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Wednesday, January 20, 2016


T.A.S. Mani and R.A. Ramamani

Recently I went to to India, to Bangalore, or Bengaluru as it's now officially known, to visit two great friends and mentors - T.A.S. Mani and R.A. Ramamani, the directors of the renowned Karnataka College of Percussion (KCP), an institute that in 2015 celebrated the 50th anniversary of its founding. KCP had a festival in October to celebrate this event, but unfortunately I couldn't be there for that, so decided to make a visit later in the year in order to say hello to the Manis, see India again and get some more rhythmic inspiration from these two geniuses of the art.

Bangalore is the IT capital of India and in recent years its population has exploded, and on the way into the city from the airport you can see from the advertising hoardings that line the roads that money has flooded into the city, and that one of the big ticket items for all of these newly arrived and relatively wealthy workers is buying a luxury apartment. There are literally dozens of different advertisements for new developments in different parts of the city. Unlike the west where it might be considered bad taste to publicly boast about buying a luxury apartment, here the more luxurious and exclusive it is the more the advertisers shout about it.

'Step into the Big League!', read one, and 'Limitless indulgence for a limited few....' read another, alongside images of swimming pools, golf courses and palm trees - the utopian imagery and wording flaunted on all sides as you drive in from the airport. Of course you can see advertisements for these kinds of developments in nearly every country, but the sheer amount of them in Bangalore speaks of its nouveau riche status and the revolution in the demographics of the population that IT has brought to this city.

(View from an Auto Rickshaw)


One of the inevitable by-products of this new-found wealth is an explosion in traffic levels. Indian cities are famous for the extraordinary and anarchic traffic that chokes all towns of any size. I've been to Bangalore many times before but this time was shocked at just how the traffic levels have risen. The traffic seethes through every street, huge traffic jams build up at junctions and red lights, and are released in a fanfare of blaring horns, roaring engines and vast billowing clouds of pollution. I took this video to give some idea of the traffic levels in the newly-rich city.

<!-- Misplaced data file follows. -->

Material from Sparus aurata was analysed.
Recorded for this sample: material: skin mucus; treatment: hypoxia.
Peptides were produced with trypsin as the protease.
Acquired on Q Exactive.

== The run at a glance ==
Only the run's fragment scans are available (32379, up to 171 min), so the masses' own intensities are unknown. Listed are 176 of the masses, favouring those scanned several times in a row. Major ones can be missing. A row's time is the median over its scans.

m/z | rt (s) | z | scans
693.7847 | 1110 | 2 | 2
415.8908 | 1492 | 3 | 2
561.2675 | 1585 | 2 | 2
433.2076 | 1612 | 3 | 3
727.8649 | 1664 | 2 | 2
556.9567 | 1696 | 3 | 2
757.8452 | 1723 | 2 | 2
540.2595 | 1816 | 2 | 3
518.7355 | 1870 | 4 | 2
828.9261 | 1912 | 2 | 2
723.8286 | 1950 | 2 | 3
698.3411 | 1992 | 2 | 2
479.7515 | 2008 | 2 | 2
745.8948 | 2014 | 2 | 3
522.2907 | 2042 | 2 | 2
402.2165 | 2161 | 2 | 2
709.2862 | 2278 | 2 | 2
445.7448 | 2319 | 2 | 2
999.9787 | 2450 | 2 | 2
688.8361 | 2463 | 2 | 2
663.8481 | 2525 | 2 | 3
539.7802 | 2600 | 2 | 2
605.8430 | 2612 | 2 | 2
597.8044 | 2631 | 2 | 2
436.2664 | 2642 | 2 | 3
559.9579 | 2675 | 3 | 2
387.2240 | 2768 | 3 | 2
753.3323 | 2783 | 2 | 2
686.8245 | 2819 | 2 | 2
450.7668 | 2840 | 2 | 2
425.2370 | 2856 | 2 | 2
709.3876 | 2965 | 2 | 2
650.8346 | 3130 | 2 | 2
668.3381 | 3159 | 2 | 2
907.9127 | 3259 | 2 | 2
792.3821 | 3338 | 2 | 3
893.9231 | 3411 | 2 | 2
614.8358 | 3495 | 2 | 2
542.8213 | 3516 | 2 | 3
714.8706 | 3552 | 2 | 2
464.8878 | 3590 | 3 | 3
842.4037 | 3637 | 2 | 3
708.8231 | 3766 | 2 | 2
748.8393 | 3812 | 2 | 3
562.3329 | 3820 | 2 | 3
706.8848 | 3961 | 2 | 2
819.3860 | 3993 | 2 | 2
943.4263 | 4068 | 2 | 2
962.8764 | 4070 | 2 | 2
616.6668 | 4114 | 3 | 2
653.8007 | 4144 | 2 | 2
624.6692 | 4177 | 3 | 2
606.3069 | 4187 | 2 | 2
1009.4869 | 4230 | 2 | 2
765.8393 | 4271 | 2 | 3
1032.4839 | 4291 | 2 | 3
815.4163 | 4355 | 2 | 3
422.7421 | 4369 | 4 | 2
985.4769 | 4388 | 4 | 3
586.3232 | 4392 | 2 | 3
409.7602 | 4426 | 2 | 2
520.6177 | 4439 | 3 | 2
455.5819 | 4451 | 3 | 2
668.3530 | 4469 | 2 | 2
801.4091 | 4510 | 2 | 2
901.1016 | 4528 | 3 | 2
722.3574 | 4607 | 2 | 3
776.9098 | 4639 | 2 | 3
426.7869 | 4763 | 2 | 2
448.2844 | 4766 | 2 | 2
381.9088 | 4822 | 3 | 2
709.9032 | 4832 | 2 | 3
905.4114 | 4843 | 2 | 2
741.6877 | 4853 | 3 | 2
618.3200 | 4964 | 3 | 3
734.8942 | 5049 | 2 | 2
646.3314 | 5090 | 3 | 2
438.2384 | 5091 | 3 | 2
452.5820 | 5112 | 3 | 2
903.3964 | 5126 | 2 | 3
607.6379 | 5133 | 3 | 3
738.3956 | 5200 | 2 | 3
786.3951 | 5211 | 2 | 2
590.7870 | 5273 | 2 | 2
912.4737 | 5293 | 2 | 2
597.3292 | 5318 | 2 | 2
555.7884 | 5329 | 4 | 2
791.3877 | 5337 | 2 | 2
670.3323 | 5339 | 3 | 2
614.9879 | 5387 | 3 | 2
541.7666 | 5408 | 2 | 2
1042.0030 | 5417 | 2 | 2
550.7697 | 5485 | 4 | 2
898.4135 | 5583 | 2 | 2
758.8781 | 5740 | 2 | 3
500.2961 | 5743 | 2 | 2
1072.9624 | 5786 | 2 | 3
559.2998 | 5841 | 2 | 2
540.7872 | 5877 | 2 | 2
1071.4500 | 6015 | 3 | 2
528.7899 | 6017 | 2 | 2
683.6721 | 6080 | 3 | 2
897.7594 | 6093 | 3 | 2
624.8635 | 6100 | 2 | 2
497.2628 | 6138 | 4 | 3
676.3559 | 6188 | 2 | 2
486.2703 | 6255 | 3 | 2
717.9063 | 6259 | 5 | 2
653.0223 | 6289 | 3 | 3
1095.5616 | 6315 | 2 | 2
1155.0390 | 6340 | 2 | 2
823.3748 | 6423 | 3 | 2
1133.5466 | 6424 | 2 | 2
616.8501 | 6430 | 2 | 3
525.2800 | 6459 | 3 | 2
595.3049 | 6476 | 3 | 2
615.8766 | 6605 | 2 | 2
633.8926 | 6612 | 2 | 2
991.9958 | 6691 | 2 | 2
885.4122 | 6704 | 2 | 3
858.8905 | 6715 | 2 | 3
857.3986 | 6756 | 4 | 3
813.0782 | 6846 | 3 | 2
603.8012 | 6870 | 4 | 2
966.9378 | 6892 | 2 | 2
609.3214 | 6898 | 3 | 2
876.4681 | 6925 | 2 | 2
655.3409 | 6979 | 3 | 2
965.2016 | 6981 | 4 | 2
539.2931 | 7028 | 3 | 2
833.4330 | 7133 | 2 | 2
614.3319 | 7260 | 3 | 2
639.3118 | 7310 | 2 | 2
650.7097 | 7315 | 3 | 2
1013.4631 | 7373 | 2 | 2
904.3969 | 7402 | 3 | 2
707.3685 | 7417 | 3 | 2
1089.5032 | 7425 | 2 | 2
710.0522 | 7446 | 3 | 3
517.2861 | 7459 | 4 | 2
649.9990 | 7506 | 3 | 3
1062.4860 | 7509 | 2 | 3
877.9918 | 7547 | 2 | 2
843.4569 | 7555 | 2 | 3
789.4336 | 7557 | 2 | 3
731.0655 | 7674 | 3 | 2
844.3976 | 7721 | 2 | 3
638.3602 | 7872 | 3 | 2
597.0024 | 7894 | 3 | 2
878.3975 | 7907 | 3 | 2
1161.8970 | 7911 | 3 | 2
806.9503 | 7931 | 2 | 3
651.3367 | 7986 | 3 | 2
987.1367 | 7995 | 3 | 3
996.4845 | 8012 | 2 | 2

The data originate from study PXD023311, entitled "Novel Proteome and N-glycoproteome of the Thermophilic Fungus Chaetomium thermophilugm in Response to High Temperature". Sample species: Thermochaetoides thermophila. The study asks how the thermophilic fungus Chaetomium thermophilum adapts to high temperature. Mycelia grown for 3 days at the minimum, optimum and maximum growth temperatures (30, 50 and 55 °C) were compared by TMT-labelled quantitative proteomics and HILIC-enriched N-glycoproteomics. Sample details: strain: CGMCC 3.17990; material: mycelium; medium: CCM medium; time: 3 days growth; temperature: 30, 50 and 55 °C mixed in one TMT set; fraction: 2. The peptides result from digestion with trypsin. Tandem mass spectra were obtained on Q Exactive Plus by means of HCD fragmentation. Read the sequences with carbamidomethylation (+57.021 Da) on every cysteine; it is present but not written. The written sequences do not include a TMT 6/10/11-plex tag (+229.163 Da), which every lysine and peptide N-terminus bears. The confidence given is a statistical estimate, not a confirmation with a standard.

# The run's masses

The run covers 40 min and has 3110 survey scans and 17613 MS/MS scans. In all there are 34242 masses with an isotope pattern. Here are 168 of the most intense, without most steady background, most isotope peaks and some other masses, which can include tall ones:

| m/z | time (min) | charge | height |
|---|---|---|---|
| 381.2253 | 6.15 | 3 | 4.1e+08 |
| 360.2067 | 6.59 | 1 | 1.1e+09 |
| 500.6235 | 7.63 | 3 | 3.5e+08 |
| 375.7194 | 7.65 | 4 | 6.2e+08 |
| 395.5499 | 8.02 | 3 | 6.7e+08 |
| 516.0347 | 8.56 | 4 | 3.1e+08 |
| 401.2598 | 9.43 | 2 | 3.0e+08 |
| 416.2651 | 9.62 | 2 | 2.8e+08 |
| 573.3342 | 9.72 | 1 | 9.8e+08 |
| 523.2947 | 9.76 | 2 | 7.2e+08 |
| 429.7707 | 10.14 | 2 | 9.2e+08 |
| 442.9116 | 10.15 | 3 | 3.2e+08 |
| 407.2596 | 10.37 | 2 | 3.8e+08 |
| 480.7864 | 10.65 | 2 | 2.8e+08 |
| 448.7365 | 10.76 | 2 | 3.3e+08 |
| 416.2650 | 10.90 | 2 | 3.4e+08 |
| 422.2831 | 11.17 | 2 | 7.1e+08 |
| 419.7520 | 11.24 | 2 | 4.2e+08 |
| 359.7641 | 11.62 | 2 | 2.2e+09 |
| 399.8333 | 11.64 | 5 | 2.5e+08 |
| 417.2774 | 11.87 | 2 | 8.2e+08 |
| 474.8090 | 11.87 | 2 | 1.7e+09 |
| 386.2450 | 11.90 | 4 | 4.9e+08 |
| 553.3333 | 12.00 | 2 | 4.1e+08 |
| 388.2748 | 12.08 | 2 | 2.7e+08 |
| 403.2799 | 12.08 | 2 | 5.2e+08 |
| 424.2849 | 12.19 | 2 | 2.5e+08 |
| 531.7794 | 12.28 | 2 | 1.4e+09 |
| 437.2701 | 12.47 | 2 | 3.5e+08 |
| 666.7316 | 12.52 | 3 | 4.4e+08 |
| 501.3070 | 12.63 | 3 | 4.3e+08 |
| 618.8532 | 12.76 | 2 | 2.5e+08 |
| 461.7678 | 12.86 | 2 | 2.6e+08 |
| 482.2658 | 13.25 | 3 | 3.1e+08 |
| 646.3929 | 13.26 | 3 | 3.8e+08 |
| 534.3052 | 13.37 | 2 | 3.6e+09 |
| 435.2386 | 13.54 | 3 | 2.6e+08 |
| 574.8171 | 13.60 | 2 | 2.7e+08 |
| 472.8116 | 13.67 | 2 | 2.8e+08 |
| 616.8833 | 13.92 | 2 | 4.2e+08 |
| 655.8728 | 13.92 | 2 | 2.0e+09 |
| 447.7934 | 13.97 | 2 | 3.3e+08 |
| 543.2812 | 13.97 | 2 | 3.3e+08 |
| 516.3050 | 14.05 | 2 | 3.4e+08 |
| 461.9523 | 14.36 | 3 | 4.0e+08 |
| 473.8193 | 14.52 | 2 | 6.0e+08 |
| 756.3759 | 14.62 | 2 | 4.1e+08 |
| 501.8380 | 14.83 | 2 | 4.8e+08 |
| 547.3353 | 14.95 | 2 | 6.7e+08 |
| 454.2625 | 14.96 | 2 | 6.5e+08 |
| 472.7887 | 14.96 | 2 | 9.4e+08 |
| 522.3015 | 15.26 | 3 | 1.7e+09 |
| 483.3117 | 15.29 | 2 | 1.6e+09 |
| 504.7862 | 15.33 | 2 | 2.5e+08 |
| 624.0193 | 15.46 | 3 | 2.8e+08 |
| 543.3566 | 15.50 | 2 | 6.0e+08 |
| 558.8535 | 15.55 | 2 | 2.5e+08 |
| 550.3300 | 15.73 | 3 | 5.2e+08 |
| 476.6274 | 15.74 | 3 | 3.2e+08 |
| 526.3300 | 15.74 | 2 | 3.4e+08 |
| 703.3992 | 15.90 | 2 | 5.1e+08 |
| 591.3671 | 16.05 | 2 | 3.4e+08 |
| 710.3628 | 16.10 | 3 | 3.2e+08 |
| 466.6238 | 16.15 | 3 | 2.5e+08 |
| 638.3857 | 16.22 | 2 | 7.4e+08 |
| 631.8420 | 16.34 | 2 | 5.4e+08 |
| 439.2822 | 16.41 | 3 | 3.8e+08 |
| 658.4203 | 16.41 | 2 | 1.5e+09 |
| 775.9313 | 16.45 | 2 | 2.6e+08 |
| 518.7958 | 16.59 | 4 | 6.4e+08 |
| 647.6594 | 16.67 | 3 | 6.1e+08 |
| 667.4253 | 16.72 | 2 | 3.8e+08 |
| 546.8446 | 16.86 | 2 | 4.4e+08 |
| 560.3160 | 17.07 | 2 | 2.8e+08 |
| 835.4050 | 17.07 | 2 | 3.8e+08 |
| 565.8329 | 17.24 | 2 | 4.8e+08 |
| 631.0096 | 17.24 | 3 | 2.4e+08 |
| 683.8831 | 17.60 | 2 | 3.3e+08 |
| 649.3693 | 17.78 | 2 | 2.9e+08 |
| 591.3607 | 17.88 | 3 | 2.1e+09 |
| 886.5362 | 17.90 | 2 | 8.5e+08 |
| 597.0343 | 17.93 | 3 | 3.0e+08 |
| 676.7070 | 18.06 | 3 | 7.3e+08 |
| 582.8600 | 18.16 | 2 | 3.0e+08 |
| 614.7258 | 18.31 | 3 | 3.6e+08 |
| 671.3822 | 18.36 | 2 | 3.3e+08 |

Bangalore Moment 1

A motorcyclist gets hit by a 4 x 4 turning left, falls off his bike, wing mirror gets smashed off and knocked a few yards away, a passerby retrieves it and gives it back to him. An interested crowd gather around to watch the free entertainment. 4 x 4 driver looks exasperated by the stupidity of the motorcyclist for being in the way of his car....

(Motorbike and Auto Rickshaw graveyard)

If you read the local newspapers you realise the carnage that is wrought everyday on the roads - particularly on motorcyclists and pedestrians. Hardly surprising since the roads have just too many vehicles on them and most drivers perform the most hair-raising manouevres with no regard for safety or human life - their own or others. Add to that the bizarrely illogical regulation where all motorcycle drivers must wear a helmet, but pilion passengers do not, and you have a recipe for the huge loss of life that occurs literally every day. One story in the paper described how a motocyclist was killed when he struck an earthmover which was being driven at speed the wrong way down the road in the dark, without lights. Another told of how a student was crushed under the wheels of a bus when two buses raced each other to try and take the same parking slot. Every day in the papers there were reports of at least three separate fatal road accidents - you take your life in your hands every time you go out into traffic in anything other than a car.

Having said that, taking an Auto Rickshaw ride is a truly authentic Indian experience. You really get a close up of the way Indian traffic works when you're twisting and turning in between all kinds of vehicles, squeezing through impossibly small spaces, narrowly avoiding all kinds of obstacles, breathing in great lung-fulls of motor fumes, being deafened by car horns and unashamedly stared at by all-comers whenever you stop at traffic lights. It's definitely not for the fainthearted and I tend to be quite fatalistic whenever I take one of these rides - in the right frame of mind they can be quite exhilarating as you zip through the traffic maze, but they can also be experiences where your heart is in your mouth, and you breathe a sigh of relief, (and exhale quite a lot of polluted air while doing so), when you eventually, and gratefully, reach journey's end.

(Hand-painted police warning sign)

One of the things I always do when in India is read the local newspapers. Apart from bringing you up to date on the local political intrigues, they are full of stories that are sometimes hilarious, sometimes baffling, sometimes shocking, and always absorbing. Here are a few of the headlines I saw on this trip: